Coupons for OxyContin
Oxycontin is the brand name for oxycodone hydrochloride. It is a controlled substance that requires a special prescription and has a high potential for abuse. Oxycontin is used for people who have chronic pain and is meant to be taken around the clock.
How Oxycontin Works
Oxycontin is a long-acting narcotic pain medication. Although its exact mechanism of action is unknown, the human brain and spinal cord have receptors for natural substances that decrease pain. Oxycontin is thought to bind to those receptors.
The exact dosage of Oxycontin depends on a number of factors. People who have never taken pain medications should take a smaller dose, while those who are already on analgesics may be started at a higher dose. The objective is keep the patient’s pain mild or to prevent pain entirely, although up to two doses of a different supplemental pain medication may also be used. The usual starting dose is 40 milligrams every 12 hours. Some people, such as cancer patients, may need much higher doses. Oxycontin, in common with many narcotic analgesics, can cause tolerance, a condition in which the body becomes used to the effects of the drug and higher doses are need to achieve pain control. Once tolerance is noted, your doctor may increase the dose of Oxycontin.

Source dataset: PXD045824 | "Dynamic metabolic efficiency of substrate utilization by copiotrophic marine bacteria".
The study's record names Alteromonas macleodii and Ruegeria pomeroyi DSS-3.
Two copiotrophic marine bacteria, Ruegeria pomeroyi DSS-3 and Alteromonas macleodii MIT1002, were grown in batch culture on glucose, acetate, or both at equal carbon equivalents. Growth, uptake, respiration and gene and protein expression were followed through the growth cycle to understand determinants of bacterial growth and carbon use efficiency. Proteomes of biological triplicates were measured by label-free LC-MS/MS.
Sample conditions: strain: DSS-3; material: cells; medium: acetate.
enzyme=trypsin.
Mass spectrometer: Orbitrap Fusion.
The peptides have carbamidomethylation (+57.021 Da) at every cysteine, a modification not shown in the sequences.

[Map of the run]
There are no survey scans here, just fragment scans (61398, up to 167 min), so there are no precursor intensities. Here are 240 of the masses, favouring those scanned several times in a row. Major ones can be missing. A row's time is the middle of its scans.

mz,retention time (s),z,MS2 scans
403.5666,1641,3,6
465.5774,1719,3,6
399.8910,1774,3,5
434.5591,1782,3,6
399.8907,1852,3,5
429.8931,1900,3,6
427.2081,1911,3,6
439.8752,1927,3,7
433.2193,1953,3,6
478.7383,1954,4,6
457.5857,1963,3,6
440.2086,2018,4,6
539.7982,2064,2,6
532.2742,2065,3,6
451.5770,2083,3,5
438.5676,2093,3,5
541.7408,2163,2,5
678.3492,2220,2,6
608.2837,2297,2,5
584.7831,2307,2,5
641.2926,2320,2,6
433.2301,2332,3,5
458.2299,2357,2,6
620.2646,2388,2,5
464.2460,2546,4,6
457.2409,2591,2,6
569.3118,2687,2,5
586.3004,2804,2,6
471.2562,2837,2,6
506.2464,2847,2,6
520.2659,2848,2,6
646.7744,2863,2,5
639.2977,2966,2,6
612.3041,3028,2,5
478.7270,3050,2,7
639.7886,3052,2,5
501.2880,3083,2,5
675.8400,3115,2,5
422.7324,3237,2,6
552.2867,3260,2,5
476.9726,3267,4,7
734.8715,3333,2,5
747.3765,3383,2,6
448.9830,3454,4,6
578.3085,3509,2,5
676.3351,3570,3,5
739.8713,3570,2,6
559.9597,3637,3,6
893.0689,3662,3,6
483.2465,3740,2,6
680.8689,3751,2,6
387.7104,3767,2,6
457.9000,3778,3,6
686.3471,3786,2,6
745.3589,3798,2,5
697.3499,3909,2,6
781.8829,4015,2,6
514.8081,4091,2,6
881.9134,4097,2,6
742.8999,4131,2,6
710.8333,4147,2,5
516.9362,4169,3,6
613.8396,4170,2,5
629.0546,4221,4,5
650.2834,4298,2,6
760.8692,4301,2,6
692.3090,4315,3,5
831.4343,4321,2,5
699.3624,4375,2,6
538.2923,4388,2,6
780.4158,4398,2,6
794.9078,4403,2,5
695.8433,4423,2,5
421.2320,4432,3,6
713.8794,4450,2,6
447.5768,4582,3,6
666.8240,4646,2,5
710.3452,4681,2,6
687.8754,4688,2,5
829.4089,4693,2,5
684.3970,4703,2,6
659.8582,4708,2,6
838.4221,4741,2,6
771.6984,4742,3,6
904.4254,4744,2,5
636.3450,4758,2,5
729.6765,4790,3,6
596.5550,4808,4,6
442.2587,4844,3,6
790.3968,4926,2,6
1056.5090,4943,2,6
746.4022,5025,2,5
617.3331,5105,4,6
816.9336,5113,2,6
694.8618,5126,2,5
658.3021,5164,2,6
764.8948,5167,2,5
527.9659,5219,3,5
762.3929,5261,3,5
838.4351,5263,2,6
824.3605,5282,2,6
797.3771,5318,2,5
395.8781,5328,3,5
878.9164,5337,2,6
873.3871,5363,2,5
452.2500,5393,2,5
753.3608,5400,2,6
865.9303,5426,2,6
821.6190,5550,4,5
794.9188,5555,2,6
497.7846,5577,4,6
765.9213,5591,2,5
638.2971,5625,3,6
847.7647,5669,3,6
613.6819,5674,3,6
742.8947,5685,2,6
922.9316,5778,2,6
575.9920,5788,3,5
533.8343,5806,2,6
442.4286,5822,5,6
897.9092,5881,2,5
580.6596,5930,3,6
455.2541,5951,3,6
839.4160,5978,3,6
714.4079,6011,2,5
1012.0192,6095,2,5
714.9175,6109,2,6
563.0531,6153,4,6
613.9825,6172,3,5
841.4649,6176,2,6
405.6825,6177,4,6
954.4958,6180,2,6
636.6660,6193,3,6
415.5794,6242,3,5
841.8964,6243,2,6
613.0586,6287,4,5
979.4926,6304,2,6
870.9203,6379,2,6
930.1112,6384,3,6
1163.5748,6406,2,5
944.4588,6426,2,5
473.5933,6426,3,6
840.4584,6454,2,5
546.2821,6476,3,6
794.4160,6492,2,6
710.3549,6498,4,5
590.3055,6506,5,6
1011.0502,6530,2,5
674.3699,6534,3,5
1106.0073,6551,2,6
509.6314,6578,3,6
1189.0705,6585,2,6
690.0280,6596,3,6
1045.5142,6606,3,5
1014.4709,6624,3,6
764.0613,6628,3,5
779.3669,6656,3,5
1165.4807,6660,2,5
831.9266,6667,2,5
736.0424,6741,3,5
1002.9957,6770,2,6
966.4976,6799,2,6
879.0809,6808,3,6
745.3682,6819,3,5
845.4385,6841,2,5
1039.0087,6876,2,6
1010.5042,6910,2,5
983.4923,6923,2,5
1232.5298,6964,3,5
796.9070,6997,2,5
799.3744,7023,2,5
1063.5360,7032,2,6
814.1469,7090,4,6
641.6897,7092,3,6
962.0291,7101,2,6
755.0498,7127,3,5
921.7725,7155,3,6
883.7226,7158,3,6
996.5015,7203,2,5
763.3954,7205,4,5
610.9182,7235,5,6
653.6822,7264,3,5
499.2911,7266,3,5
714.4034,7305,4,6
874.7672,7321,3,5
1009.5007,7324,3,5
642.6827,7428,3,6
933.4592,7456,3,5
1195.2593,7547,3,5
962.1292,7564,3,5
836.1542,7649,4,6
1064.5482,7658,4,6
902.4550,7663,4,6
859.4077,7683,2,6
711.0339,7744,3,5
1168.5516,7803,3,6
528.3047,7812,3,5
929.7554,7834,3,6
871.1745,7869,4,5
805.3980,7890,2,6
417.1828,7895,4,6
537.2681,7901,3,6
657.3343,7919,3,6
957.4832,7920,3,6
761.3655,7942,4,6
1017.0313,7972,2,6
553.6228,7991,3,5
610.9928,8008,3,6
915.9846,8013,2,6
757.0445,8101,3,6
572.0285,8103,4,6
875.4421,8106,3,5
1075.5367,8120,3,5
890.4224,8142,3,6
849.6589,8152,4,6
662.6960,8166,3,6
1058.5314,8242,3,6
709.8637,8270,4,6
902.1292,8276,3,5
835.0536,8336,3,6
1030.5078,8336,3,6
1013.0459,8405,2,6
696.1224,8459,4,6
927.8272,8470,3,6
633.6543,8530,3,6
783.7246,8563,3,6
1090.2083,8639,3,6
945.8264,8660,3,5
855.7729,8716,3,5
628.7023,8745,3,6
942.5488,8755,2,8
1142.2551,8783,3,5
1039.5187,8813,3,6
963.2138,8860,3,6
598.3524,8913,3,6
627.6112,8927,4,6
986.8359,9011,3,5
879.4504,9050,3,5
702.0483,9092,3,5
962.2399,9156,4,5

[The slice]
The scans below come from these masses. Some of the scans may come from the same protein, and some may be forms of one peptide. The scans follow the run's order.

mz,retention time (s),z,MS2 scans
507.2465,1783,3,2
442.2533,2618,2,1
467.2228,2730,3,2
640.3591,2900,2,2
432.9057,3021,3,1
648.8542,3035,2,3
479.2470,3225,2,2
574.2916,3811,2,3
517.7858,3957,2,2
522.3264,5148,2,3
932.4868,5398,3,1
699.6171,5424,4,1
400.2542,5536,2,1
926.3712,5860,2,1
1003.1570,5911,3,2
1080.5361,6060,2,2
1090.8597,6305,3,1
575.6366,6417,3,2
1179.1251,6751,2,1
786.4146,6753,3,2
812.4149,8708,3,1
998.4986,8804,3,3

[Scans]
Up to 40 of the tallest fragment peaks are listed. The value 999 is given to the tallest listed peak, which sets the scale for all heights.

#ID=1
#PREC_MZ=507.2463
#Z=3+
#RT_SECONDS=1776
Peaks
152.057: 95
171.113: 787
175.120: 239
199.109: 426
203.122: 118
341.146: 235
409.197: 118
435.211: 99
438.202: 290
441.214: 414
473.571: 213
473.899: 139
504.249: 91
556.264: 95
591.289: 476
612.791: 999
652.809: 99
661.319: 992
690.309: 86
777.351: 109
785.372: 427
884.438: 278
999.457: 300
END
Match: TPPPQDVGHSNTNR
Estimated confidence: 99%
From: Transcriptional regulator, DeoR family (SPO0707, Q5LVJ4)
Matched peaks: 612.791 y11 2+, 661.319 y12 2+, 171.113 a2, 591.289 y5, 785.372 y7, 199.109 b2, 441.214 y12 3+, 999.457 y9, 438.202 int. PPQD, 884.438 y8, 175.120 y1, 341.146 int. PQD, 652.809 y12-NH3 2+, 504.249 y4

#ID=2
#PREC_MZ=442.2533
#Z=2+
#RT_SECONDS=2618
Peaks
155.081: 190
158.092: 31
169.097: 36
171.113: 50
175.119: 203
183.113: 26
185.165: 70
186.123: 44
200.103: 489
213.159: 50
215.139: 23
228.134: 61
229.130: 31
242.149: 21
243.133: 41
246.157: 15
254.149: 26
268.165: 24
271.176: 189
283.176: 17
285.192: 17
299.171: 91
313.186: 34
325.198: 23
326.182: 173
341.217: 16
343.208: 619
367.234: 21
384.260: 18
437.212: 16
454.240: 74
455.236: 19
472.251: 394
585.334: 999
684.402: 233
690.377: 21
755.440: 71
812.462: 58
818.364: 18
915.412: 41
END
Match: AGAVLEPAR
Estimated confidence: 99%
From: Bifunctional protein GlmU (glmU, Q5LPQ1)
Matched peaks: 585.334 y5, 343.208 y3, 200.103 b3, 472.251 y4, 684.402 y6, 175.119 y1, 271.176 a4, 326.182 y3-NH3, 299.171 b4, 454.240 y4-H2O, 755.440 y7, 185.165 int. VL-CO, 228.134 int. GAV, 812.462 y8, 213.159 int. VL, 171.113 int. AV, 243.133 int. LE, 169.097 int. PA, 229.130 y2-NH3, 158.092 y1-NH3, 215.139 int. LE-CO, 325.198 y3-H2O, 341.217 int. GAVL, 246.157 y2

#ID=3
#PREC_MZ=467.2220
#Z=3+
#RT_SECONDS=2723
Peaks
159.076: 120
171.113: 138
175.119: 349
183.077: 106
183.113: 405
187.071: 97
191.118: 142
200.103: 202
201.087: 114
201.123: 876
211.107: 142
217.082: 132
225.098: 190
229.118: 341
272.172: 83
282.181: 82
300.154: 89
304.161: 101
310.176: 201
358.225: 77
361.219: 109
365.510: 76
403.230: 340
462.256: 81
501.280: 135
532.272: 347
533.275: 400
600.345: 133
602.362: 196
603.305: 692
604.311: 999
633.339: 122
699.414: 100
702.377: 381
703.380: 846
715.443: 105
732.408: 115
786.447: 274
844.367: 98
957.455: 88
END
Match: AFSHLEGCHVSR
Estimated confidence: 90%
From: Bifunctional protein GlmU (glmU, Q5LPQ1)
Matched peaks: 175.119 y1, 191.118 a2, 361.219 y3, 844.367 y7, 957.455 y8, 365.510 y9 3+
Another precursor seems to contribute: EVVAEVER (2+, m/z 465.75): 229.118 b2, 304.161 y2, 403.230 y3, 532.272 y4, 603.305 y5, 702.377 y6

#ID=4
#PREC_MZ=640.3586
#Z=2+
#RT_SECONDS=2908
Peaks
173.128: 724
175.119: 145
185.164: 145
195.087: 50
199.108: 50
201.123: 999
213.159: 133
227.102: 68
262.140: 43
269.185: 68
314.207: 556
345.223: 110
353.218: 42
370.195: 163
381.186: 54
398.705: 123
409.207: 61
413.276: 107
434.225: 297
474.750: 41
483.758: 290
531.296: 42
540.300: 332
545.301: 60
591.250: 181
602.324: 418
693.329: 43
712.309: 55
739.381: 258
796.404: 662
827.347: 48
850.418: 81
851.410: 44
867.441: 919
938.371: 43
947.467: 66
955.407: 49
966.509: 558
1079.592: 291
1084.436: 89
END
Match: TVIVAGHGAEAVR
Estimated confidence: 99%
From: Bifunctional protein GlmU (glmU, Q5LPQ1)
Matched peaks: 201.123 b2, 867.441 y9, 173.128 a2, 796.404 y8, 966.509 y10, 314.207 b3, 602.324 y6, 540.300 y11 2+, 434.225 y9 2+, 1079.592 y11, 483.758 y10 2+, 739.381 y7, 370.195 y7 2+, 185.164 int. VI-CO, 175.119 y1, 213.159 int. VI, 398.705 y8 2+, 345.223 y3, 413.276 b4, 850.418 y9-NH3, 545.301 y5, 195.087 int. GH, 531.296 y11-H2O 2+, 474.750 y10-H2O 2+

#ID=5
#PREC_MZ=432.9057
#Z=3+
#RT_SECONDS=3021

- Constipation is the most common side effect. It is usually treated with laxatives, stool softeners and increased water and fiber intake.
- The biggest risk of taking Oxycontin is that it will make you stop breathing. People who are elderly or who already have a respiratory problem such as emphysema or asthma are at increased risk of respiratory problems.
- Oxycontin is a central nervous system depressant, which means it may make you sedated, confused, decrease your breathing or cause severe low blood pressure.
- As with all narcotics, Oxycontin may affect your judgment and reaction time; you should not drive or operate machinery while taking Oxycontin.
- Other side effects include gastrointestinal disturbances, headache, sweating and itching.
- Oxycontin must be taken whole. If the tablets are cut, crushed or dissolved they can be absorbed much too quickly and cause a fatal overdose.
- Most people become tolerant to the effects of Oxycontin, and the medication should not be stopped abruptly but tapered gradually to prevent withdrawal.
- Oxycontin can interact with alcohol, other pain medications, muscle relaxers or sedatives and illicit drugs such as marijuana, heroin or cocaine. It should not be taken with other prescription or over-the-counter medications unless you are been instructed to do so by your doctor, and should never be taken with illicit drugs.
- Some people have difficulty swallowing the pills, which may be because the medication is meant to absorb water and swell before dissolving. Taking the medication with extra water and swallowing quickly usually helps.
- Oxycontin does not appear to cause birth defects in animals, but should be used during pregnancy only if absolutely necessary. Women who are breastfeeding should not use this medication as it may be excreted in the breast milk and cause harm to the baby.
- Oxycontin should not be used in children or adolescents and should be used with caution in elderly patients, who may be more susceptible to breathing problems and low blood pressure.
- Oxycontin has a high potential for abuse and people can become addicted to this drug. It is also valuable as a street drug and has a high theft potential.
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